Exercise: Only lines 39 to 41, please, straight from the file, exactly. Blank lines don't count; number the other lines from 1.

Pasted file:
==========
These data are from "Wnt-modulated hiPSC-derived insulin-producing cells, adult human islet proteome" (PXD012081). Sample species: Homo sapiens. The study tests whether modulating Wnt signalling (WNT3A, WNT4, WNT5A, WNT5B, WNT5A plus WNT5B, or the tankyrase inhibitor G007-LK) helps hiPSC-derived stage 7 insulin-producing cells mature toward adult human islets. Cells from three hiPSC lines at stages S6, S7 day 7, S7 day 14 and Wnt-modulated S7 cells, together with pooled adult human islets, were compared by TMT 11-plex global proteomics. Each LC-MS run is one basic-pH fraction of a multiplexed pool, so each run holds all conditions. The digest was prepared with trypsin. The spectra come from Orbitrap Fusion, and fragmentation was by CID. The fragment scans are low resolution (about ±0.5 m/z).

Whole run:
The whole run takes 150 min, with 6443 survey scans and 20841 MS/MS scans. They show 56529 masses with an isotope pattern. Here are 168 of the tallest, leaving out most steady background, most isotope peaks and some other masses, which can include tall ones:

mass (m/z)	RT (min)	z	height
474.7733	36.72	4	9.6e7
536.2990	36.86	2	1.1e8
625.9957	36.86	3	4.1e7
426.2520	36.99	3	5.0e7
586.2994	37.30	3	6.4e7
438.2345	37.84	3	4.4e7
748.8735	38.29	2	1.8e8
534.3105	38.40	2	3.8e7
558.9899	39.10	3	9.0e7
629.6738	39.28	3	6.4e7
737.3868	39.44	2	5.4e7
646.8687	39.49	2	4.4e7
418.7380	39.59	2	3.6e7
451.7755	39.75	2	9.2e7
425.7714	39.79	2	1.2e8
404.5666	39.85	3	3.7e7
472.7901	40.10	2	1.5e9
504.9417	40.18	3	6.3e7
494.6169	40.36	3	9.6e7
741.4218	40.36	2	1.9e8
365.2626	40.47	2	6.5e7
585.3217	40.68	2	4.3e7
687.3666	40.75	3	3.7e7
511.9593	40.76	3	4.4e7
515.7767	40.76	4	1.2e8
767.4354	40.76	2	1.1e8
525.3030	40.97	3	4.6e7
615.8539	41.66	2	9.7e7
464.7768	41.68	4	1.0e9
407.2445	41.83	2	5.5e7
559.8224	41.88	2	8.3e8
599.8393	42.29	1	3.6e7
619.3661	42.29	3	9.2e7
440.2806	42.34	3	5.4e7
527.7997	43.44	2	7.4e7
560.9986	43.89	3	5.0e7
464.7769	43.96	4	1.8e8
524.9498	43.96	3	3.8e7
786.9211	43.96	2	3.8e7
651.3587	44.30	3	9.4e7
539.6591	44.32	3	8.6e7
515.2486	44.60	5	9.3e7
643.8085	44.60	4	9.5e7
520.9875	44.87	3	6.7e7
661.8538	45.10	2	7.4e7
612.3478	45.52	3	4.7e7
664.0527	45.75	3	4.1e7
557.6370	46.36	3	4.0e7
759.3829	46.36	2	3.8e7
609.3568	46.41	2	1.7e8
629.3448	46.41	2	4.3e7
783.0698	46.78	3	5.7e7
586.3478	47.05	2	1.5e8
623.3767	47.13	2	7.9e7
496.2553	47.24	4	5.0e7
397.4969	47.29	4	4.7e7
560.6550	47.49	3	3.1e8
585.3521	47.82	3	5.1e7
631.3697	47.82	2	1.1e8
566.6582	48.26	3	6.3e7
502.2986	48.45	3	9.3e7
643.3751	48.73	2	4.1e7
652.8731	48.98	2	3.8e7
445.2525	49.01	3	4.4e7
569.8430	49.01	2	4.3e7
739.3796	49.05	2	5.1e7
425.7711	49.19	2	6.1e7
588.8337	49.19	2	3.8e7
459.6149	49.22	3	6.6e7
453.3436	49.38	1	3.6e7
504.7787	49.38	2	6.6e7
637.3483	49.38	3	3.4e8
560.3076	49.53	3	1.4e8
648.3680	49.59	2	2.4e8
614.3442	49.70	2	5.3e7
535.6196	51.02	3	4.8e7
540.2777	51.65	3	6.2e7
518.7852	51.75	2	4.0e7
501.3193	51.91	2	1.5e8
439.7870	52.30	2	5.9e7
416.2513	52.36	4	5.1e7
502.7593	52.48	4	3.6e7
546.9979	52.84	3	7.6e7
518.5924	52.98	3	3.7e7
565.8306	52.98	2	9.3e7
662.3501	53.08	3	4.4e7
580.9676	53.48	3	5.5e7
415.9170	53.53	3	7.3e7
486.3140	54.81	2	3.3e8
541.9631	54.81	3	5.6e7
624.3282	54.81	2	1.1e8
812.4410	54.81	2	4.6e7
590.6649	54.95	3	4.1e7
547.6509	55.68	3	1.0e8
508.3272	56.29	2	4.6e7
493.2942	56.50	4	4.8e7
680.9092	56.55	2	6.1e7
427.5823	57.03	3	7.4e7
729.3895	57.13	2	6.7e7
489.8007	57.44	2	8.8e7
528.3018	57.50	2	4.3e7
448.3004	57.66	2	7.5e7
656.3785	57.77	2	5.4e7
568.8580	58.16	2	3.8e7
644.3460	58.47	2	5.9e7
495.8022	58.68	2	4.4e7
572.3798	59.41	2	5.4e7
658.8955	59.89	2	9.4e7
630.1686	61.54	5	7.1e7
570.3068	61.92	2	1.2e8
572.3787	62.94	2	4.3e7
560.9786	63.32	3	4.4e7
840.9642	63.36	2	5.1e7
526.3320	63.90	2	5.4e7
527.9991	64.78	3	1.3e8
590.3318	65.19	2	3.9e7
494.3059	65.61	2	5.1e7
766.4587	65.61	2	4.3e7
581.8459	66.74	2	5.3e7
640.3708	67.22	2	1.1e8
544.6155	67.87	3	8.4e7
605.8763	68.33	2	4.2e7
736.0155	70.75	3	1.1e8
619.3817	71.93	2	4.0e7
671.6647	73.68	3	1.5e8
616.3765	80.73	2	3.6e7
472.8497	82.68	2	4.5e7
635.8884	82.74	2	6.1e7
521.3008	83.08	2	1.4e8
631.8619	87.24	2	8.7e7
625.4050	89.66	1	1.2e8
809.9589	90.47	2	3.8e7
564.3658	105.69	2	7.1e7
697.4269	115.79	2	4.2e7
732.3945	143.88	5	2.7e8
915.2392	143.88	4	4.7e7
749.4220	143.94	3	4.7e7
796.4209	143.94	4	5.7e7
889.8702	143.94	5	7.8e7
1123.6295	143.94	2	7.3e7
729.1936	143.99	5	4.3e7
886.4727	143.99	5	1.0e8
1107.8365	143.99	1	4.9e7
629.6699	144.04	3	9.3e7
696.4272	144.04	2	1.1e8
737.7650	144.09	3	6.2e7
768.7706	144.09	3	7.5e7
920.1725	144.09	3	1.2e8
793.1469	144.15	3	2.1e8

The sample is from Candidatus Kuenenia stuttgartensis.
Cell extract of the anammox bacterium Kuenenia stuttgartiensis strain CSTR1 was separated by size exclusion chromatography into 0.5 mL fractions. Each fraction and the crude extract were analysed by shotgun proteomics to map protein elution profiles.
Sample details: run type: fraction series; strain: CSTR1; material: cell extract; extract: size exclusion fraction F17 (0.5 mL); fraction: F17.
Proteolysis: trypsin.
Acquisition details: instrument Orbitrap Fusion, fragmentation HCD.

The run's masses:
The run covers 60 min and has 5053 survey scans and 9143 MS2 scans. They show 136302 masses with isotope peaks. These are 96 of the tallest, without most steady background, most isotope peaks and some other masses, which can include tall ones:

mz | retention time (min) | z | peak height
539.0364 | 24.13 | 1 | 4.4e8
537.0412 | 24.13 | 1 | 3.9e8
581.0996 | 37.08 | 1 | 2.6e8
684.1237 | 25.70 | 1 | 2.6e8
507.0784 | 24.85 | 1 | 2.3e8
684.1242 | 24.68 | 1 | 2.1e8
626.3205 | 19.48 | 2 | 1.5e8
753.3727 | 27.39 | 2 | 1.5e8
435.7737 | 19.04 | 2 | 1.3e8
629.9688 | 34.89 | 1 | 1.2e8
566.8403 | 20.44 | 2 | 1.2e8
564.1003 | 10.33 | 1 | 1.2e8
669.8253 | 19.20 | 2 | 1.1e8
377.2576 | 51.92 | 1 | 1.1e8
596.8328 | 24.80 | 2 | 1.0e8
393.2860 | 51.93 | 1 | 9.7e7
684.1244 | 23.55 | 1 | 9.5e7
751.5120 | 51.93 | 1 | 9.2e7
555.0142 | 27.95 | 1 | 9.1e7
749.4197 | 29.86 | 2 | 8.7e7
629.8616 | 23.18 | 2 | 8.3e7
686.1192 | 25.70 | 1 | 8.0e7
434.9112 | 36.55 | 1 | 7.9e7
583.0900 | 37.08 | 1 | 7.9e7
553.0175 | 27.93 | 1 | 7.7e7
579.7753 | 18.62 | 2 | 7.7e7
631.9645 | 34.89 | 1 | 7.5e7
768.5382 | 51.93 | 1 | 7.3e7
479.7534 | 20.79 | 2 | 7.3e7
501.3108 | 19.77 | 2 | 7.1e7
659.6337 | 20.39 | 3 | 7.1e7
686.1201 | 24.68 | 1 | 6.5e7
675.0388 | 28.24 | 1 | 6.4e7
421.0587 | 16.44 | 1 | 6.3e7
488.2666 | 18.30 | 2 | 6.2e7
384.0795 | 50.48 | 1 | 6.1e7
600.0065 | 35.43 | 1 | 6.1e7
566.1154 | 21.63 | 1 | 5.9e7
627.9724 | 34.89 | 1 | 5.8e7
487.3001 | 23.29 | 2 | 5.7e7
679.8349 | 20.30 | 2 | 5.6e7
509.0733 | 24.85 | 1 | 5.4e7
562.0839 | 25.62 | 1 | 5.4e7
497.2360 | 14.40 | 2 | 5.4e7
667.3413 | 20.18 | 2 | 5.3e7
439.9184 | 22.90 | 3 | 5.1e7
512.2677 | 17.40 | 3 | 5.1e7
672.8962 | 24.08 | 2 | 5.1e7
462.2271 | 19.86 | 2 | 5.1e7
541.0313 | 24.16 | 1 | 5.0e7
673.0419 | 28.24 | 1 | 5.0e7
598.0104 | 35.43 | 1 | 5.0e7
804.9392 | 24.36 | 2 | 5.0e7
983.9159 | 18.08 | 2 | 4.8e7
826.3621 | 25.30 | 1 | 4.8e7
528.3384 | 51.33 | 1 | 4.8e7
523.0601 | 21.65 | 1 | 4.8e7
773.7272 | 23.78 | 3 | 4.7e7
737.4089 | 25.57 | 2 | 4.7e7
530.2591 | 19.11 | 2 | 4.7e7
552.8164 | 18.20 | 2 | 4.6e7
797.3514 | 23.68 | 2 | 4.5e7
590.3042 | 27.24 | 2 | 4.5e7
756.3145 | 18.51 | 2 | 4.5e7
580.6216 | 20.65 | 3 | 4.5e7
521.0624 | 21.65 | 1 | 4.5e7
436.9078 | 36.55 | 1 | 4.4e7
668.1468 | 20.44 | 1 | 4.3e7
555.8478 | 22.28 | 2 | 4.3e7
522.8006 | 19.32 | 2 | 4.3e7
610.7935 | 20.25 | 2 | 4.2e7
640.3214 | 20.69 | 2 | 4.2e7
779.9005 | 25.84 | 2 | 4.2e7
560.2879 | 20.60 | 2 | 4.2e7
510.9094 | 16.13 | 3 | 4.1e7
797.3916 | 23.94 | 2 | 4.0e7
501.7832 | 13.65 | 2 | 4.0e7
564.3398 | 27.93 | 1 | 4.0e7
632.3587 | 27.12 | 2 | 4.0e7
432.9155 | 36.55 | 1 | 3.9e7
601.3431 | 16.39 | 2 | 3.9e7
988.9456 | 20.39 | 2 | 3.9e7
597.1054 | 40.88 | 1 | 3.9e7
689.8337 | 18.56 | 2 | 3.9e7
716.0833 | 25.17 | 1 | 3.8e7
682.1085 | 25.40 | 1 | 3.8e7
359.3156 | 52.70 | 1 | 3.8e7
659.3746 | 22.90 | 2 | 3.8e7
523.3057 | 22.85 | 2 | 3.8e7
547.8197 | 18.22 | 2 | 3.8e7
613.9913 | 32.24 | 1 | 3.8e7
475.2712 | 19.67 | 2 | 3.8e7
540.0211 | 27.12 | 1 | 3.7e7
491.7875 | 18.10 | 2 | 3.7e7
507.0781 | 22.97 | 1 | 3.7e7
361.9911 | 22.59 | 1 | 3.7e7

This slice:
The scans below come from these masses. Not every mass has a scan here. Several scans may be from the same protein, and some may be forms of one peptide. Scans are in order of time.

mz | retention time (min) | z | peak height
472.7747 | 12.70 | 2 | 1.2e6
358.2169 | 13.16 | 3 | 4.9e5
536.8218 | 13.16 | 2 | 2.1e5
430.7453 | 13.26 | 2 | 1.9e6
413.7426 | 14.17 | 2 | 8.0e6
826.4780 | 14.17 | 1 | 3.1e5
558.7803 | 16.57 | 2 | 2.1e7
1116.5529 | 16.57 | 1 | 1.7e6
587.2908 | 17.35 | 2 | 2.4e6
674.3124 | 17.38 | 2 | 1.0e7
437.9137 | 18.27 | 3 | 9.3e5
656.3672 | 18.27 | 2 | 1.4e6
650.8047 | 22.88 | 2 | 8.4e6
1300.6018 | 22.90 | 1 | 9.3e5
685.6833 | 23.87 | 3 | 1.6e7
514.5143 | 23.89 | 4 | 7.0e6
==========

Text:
527.7997	43.44	2	7.4e7
560.9986	43.89	3	5.0e7
464.7769	43.96	4	1.8e8